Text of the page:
Worldwide icon-chevron-right Europe icon-chevron-right United Kingdom icon-chevron-right England icon-chevron-right London icon-chevron-right In pictures: 99 years of TfL telling passengers to move down inside the carriage

In pictures: 99 years of TfL telling passengers to move down inside the carriage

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It’s World Kindness Day today, apparently, and Transport for London is taking the opportunity to launch new posters asking you not to be a dick on the tube and the roads. One of the key messages of its new ‘#TravelKind’ campaign is asking people to move down inside tube carriages to make space. Not that hard, you might think – but TfL and its predecessors have been trying to hammer that same message home for at least 99 years. Here’s a potted (and only mildly passive-aggressive) history.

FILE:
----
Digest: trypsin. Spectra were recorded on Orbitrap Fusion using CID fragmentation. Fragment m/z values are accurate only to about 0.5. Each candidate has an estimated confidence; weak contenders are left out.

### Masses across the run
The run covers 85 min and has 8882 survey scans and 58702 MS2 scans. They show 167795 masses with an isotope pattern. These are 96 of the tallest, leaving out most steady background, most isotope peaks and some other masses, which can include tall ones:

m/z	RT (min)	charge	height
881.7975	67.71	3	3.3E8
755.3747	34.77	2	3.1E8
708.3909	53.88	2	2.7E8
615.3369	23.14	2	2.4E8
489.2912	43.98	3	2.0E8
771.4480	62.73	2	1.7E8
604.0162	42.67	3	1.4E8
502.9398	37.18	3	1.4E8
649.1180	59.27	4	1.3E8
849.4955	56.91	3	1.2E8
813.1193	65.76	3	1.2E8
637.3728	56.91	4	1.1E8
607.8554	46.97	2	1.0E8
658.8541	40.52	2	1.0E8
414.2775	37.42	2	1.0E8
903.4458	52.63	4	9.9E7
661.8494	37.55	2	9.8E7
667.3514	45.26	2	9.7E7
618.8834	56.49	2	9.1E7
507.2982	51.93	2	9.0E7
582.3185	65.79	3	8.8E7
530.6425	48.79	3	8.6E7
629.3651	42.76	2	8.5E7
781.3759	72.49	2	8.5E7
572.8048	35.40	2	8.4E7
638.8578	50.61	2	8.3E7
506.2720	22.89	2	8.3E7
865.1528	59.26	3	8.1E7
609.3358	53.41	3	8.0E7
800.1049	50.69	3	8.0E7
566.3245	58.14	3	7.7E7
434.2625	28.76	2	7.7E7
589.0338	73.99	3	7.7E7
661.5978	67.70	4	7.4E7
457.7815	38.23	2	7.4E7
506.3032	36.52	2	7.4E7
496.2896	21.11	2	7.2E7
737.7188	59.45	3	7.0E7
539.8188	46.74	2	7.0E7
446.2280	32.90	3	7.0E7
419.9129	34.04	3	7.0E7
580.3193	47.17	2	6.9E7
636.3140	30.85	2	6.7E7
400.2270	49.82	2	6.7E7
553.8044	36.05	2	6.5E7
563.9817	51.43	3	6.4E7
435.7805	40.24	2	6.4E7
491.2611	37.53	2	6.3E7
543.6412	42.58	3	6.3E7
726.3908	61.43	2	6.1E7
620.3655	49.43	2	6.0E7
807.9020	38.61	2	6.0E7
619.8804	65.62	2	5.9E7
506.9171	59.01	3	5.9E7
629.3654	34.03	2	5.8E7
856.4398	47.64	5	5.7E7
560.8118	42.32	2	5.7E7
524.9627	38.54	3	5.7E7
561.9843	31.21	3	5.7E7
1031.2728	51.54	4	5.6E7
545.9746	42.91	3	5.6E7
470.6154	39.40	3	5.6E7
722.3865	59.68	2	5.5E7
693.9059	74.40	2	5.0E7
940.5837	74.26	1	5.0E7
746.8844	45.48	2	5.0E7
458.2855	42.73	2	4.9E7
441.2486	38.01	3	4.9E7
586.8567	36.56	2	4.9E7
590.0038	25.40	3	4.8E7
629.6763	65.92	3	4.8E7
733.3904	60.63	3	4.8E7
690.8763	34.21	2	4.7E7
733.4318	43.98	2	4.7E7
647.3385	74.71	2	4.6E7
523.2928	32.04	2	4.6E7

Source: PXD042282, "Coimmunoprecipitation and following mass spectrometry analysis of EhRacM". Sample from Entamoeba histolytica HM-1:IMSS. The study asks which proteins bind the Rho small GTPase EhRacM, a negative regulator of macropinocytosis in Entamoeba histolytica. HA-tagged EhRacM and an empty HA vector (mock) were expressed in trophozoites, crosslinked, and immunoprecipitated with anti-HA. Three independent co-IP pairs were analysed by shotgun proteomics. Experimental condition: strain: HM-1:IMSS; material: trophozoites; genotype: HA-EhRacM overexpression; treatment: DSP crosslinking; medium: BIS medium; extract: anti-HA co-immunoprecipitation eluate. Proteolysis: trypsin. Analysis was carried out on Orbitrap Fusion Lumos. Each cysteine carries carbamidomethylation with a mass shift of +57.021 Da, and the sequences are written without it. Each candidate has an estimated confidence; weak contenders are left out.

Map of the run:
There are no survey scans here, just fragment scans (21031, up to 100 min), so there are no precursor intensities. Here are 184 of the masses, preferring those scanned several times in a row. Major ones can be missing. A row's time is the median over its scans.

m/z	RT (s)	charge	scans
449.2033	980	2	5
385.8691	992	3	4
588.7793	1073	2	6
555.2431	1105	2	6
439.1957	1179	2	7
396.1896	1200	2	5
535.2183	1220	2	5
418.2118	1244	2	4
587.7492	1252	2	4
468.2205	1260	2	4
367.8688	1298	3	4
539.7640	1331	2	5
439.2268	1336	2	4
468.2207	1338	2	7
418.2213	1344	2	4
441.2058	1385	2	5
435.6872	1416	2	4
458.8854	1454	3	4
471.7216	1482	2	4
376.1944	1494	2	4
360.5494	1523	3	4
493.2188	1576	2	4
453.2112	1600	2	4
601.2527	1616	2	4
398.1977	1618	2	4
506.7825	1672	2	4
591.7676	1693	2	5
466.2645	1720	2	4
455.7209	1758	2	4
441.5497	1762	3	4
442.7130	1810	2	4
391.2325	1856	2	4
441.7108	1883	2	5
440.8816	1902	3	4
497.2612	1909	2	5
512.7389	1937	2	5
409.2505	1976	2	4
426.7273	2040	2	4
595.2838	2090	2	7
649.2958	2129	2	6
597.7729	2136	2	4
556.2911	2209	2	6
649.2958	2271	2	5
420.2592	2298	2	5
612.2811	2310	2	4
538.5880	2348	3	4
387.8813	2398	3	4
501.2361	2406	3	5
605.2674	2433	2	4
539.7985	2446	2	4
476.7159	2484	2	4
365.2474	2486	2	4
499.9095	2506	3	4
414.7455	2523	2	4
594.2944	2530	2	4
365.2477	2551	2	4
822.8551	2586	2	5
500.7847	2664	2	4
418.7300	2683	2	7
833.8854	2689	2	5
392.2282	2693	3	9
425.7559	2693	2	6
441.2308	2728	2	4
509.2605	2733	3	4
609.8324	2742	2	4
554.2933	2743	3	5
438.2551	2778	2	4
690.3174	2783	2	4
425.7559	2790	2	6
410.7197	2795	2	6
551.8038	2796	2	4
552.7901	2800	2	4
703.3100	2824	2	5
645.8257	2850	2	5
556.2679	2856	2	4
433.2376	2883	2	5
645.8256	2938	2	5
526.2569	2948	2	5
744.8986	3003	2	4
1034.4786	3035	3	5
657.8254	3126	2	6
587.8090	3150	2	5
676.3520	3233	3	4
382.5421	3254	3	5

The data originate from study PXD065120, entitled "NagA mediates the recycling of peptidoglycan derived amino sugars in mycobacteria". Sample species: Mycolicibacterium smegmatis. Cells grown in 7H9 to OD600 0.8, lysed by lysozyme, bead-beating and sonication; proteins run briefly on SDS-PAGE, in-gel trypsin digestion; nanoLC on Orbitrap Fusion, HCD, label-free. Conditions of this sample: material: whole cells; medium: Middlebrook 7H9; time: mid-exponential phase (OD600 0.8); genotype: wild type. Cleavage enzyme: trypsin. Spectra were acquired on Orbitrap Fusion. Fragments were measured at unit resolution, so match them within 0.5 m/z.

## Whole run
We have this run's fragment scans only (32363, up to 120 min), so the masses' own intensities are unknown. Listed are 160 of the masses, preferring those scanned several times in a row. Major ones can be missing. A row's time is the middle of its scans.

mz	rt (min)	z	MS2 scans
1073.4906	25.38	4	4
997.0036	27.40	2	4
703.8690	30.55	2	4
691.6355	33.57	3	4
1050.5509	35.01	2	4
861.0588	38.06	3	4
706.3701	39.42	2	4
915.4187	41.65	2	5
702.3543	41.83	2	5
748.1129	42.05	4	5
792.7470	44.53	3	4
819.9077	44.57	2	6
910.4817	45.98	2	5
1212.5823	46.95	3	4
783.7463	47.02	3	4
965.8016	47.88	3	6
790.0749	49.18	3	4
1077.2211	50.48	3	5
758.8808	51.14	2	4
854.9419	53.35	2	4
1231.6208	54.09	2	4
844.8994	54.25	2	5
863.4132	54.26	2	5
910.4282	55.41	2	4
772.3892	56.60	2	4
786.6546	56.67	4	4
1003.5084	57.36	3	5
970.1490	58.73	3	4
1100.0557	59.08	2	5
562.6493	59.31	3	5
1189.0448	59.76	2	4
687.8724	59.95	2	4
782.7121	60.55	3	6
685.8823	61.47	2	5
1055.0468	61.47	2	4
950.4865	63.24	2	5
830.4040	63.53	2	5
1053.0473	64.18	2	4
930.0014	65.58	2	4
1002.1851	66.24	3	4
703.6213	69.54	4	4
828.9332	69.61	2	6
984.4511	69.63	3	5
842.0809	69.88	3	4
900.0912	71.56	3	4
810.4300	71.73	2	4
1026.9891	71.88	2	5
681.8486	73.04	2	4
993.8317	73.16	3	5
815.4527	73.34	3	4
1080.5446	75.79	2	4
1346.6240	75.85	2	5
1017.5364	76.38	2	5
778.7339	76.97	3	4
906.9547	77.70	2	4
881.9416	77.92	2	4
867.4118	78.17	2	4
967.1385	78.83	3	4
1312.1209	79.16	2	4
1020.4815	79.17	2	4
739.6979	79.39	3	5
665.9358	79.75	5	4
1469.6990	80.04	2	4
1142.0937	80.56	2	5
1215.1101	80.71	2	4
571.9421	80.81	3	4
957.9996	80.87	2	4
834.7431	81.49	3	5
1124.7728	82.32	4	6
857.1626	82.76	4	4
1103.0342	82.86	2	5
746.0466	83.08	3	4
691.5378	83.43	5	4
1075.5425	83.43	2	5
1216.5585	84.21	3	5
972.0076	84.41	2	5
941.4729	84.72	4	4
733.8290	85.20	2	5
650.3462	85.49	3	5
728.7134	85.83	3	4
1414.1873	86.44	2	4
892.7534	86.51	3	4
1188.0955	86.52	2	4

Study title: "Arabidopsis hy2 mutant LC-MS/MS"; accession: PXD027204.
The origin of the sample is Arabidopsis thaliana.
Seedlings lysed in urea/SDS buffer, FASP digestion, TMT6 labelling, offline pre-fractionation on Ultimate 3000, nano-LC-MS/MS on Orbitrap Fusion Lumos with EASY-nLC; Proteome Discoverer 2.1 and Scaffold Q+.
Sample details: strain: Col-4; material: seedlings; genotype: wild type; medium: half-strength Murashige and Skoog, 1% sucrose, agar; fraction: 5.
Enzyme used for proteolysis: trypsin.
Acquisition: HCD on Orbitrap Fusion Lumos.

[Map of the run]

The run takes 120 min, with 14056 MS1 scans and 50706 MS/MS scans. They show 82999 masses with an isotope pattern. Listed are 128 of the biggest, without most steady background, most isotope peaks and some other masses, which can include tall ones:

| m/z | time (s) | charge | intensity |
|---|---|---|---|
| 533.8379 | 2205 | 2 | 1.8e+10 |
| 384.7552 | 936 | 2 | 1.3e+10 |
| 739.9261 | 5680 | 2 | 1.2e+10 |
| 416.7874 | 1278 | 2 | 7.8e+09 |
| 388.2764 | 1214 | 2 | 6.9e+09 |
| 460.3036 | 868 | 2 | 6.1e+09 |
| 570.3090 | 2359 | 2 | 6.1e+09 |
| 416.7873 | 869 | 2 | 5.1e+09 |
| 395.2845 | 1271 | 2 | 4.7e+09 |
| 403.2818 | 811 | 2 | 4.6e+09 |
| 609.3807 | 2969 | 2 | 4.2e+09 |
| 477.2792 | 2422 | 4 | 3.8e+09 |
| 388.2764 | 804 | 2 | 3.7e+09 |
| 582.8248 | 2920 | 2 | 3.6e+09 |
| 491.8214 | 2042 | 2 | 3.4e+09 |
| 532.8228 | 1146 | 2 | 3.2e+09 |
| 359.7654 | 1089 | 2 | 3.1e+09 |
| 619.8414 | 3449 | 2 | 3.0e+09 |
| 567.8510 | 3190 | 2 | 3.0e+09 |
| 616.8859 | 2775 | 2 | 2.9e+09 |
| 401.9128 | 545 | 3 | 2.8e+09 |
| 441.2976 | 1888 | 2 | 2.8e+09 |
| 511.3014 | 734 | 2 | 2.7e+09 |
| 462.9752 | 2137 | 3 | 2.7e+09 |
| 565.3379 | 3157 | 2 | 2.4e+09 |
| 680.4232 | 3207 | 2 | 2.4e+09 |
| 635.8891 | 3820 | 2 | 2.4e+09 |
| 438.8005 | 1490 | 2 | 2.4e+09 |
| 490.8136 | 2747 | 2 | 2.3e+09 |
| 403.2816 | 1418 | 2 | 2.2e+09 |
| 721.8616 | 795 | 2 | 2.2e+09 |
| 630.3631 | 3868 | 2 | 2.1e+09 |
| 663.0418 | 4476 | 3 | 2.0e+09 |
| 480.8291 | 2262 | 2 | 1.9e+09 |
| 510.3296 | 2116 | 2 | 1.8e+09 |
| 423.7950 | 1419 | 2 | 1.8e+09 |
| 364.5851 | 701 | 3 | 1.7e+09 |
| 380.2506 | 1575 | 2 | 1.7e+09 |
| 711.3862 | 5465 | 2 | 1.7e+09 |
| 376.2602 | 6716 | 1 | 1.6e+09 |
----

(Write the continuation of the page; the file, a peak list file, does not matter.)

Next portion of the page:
1918

TfL

This first poster is best read out in a Mary Poppins voice.

1920

TfL

Next: a slightly hectoring number that also, incidentally, proves manspreading is not a new phenomenon.

1923

TfL

A colourful number here, with a number of tiny Londoners wearing natty little ponchos.

1932

TfL

By the ’30s, London Transport was clearly getting pretty ticked off about the issue. This is a moderately polite way of saying ‘Will you just move down already?’

1947

TfL

‘Do unto others’ is the message of this poster by famous cartoonist Fougasse. Note the pass-agg underlining.

2016

TfL

Fast-forward to the twenty-first century, and people still aren’t getting the message. But what do you expect from Little Miss Stubborn?

2017

 

TfL

Last one: the latest campaign from TfL. Have a good week, London, and be excellent to each other.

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